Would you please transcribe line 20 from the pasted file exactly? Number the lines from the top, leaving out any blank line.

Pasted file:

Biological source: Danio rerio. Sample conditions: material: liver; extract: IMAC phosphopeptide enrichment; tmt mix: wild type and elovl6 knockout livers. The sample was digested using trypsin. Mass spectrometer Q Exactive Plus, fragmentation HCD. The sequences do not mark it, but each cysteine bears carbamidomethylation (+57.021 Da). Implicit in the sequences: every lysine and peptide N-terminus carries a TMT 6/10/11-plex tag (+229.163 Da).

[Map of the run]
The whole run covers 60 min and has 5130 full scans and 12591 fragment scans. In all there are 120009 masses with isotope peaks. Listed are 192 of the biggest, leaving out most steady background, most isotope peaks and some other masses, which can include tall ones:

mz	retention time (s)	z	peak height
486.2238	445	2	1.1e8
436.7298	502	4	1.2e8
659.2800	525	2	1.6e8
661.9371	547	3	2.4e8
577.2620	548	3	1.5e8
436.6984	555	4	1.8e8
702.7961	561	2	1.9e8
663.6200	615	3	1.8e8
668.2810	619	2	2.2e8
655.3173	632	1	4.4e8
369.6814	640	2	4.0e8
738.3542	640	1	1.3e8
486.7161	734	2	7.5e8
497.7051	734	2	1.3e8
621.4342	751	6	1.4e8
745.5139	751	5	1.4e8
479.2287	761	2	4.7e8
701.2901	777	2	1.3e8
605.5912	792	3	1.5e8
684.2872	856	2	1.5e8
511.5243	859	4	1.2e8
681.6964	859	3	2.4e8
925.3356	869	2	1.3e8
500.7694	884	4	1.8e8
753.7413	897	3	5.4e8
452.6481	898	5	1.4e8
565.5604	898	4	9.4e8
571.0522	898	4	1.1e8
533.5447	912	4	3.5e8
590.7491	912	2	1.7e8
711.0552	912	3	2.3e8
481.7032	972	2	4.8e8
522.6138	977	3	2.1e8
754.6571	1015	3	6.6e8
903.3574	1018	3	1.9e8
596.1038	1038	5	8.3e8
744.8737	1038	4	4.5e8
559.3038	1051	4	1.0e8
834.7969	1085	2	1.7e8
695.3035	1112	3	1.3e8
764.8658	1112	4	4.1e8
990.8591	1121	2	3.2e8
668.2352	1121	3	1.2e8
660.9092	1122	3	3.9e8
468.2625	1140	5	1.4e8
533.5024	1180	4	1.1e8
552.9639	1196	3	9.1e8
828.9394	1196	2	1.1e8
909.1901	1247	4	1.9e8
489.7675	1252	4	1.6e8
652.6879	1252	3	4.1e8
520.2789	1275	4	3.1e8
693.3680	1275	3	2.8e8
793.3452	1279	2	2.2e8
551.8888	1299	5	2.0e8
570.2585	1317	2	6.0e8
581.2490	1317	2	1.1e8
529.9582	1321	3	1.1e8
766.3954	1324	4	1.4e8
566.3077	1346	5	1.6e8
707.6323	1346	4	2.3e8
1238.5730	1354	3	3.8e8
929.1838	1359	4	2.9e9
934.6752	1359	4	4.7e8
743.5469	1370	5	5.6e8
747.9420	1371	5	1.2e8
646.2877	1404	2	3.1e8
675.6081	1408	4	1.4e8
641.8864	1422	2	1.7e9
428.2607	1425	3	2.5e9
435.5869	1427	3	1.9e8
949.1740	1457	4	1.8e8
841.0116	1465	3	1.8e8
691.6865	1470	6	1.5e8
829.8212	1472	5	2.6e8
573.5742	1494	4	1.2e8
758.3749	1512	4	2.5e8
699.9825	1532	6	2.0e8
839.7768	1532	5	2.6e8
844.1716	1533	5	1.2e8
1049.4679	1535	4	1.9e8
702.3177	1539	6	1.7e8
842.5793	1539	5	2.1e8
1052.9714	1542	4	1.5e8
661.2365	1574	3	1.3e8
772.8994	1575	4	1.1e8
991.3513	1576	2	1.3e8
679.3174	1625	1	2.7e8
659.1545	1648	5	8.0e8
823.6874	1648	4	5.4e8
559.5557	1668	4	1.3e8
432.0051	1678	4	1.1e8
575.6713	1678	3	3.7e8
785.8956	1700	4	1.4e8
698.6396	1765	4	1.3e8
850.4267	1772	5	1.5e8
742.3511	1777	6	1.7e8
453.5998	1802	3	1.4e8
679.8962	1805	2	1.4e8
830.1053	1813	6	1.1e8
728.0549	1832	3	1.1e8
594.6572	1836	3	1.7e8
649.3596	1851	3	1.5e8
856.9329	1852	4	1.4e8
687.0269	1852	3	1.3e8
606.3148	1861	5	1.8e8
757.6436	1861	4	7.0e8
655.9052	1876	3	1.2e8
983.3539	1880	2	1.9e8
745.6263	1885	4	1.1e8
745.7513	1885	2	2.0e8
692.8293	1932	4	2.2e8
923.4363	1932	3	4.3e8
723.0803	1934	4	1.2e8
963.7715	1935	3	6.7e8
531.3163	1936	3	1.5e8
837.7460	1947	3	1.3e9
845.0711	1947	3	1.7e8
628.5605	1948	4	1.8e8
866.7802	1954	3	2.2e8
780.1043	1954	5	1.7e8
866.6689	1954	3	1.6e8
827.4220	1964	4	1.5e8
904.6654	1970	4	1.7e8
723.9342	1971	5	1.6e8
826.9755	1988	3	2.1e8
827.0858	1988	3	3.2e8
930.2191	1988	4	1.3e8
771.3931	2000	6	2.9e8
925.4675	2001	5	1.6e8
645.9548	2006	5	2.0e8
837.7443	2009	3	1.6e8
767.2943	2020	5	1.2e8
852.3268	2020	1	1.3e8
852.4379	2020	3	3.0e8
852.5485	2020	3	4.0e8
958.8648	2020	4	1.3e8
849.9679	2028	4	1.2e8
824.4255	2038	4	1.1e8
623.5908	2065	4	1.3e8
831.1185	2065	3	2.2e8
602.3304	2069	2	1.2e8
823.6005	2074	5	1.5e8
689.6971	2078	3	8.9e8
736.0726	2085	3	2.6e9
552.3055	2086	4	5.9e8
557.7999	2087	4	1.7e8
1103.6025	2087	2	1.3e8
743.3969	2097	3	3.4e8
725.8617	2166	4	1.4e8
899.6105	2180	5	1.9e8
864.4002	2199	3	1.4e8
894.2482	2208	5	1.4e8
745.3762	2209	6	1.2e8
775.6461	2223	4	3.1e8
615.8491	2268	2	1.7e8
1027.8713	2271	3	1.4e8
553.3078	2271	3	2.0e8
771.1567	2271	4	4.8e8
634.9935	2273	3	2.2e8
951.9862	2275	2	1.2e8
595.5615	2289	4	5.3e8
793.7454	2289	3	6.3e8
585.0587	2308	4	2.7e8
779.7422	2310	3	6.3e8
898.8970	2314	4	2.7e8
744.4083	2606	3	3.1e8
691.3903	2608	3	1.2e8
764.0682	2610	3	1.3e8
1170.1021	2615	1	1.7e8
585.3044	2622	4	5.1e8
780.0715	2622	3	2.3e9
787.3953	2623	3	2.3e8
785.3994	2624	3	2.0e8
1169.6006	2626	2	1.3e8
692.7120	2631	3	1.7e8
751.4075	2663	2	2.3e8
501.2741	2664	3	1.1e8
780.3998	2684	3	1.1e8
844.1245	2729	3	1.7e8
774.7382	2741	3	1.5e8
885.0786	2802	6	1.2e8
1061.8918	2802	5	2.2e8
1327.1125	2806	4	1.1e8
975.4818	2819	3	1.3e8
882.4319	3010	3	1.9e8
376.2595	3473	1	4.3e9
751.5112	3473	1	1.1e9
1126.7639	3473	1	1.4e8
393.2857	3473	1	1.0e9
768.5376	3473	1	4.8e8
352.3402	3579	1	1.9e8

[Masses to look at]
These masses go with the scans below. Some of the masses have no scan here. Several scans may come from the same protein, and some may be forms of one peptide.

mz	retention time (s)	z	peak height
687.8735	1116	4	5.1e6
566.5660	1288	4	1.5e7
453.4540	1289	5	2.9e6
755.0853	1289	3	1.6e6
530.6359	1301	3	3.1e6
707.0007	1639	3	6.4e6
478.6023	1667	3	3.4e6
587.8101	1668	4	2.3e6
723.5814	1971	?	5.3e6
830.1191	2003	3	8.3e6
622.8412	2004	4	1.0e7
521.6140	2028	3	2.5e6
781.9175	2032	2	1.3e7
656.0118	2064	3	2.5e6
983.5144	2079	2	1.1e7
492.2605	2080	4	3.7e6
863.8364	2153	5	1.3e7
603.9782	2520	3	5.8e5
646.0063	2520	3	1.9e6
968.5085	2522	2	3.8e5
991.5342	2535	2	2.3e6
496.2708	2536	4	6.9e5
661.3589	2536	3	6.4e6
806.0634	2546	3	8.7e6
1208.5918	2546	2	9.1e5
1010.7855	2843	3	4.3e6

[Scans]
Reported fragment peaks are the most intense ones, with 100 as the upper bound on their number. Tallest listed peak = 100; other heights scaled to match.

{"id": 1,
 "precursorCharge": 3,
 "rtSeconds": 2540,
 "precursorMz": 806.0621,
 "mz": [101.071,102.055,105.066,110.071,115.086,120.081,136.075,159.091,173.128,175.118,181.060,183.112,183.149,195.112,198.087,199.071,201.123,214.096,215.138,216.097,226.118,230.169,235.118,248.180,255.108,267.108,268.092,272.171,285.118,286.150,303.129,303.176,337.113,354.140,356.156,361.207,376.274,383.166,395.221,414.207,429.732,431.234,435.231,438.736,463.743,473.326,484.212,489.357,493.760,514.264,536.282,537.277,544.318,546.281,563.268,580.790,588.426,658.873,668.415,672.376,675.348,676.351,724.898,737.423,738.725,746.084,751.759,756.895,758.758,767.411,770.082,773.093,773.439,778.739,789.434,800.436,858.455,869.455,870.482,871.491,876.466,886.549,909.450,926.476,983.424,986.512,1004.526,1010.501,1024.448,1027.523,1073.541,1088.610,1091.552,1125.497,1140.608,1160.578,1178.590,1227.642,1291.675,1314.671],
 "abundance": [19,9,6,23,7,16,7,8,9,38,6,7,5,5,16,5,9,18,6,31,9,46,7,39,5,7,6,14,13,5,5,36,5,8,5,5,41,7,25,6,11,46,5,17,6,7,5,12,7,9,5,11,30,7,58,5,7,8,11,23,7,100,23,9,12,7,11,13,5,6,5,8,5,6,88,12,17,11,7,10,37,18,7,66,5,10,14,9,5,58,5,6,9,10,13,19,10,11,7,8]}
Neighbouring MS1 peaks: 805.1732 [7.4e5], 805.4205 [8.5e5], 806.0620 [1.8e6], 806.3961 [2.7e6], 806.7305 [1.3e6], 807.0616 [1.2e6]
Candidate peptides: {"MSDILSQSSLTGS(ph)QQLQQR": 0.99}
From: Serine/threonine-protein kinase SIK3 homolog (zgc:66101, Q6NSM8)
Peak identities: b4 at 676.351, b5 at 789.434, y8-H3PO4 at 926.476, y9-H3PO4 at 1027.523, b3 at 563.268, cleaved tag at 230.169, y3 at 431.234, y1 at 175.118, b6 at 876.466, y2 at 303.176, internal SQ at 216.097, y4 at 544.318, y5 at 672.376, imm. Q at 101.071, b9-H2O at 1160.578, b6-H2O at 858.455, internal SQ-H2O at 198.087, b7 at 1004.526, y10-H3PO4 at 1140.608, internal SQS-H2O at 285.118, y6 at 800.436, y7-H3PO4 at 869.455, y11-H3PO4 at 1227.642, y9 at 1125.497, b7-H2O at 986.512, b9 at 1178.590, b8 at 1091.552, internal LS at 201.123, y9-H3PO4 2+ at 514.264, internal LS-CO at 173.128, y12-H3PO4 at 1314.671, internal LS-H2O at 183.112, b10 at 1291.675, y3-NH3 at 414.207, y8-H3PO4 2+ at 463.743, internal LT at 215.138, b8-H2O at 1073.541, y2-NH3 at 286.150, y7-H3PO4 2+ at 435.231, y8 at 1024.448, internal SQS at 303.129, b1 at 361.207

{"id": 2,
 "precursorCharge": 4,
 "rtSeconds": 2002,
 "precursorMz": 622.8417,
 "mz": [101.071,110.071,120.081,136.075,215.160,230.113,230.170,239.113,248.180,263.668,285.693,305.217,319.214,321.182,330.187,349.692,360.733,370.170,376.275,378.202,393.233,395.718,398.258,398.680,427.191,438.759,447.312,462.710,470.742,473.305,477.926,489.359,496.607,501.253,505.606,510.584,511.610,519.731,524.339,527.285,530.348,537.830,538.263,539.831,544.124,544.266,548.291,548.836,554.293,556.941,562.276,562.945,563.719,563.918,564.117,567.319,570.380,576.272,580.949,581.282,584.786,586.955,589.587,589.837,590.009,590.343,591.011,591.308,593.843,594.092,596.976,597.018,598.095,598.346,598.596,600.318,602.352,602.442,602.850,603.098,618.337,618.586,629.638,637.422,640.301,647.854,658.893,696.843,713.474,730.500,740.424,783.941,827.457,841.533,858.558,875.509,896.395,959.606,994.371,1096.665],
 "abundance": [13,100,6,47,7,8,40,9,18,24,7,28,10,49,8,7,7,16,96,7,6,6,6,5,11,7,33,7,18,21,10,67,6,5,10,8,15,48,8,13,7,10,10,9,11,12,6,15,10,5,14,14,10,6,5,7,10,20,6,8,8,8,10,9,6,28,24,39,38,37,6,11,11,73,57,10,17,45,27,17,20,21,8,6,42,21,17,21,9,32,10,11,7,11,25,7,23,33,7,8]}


745.5139	751	5	1.4e8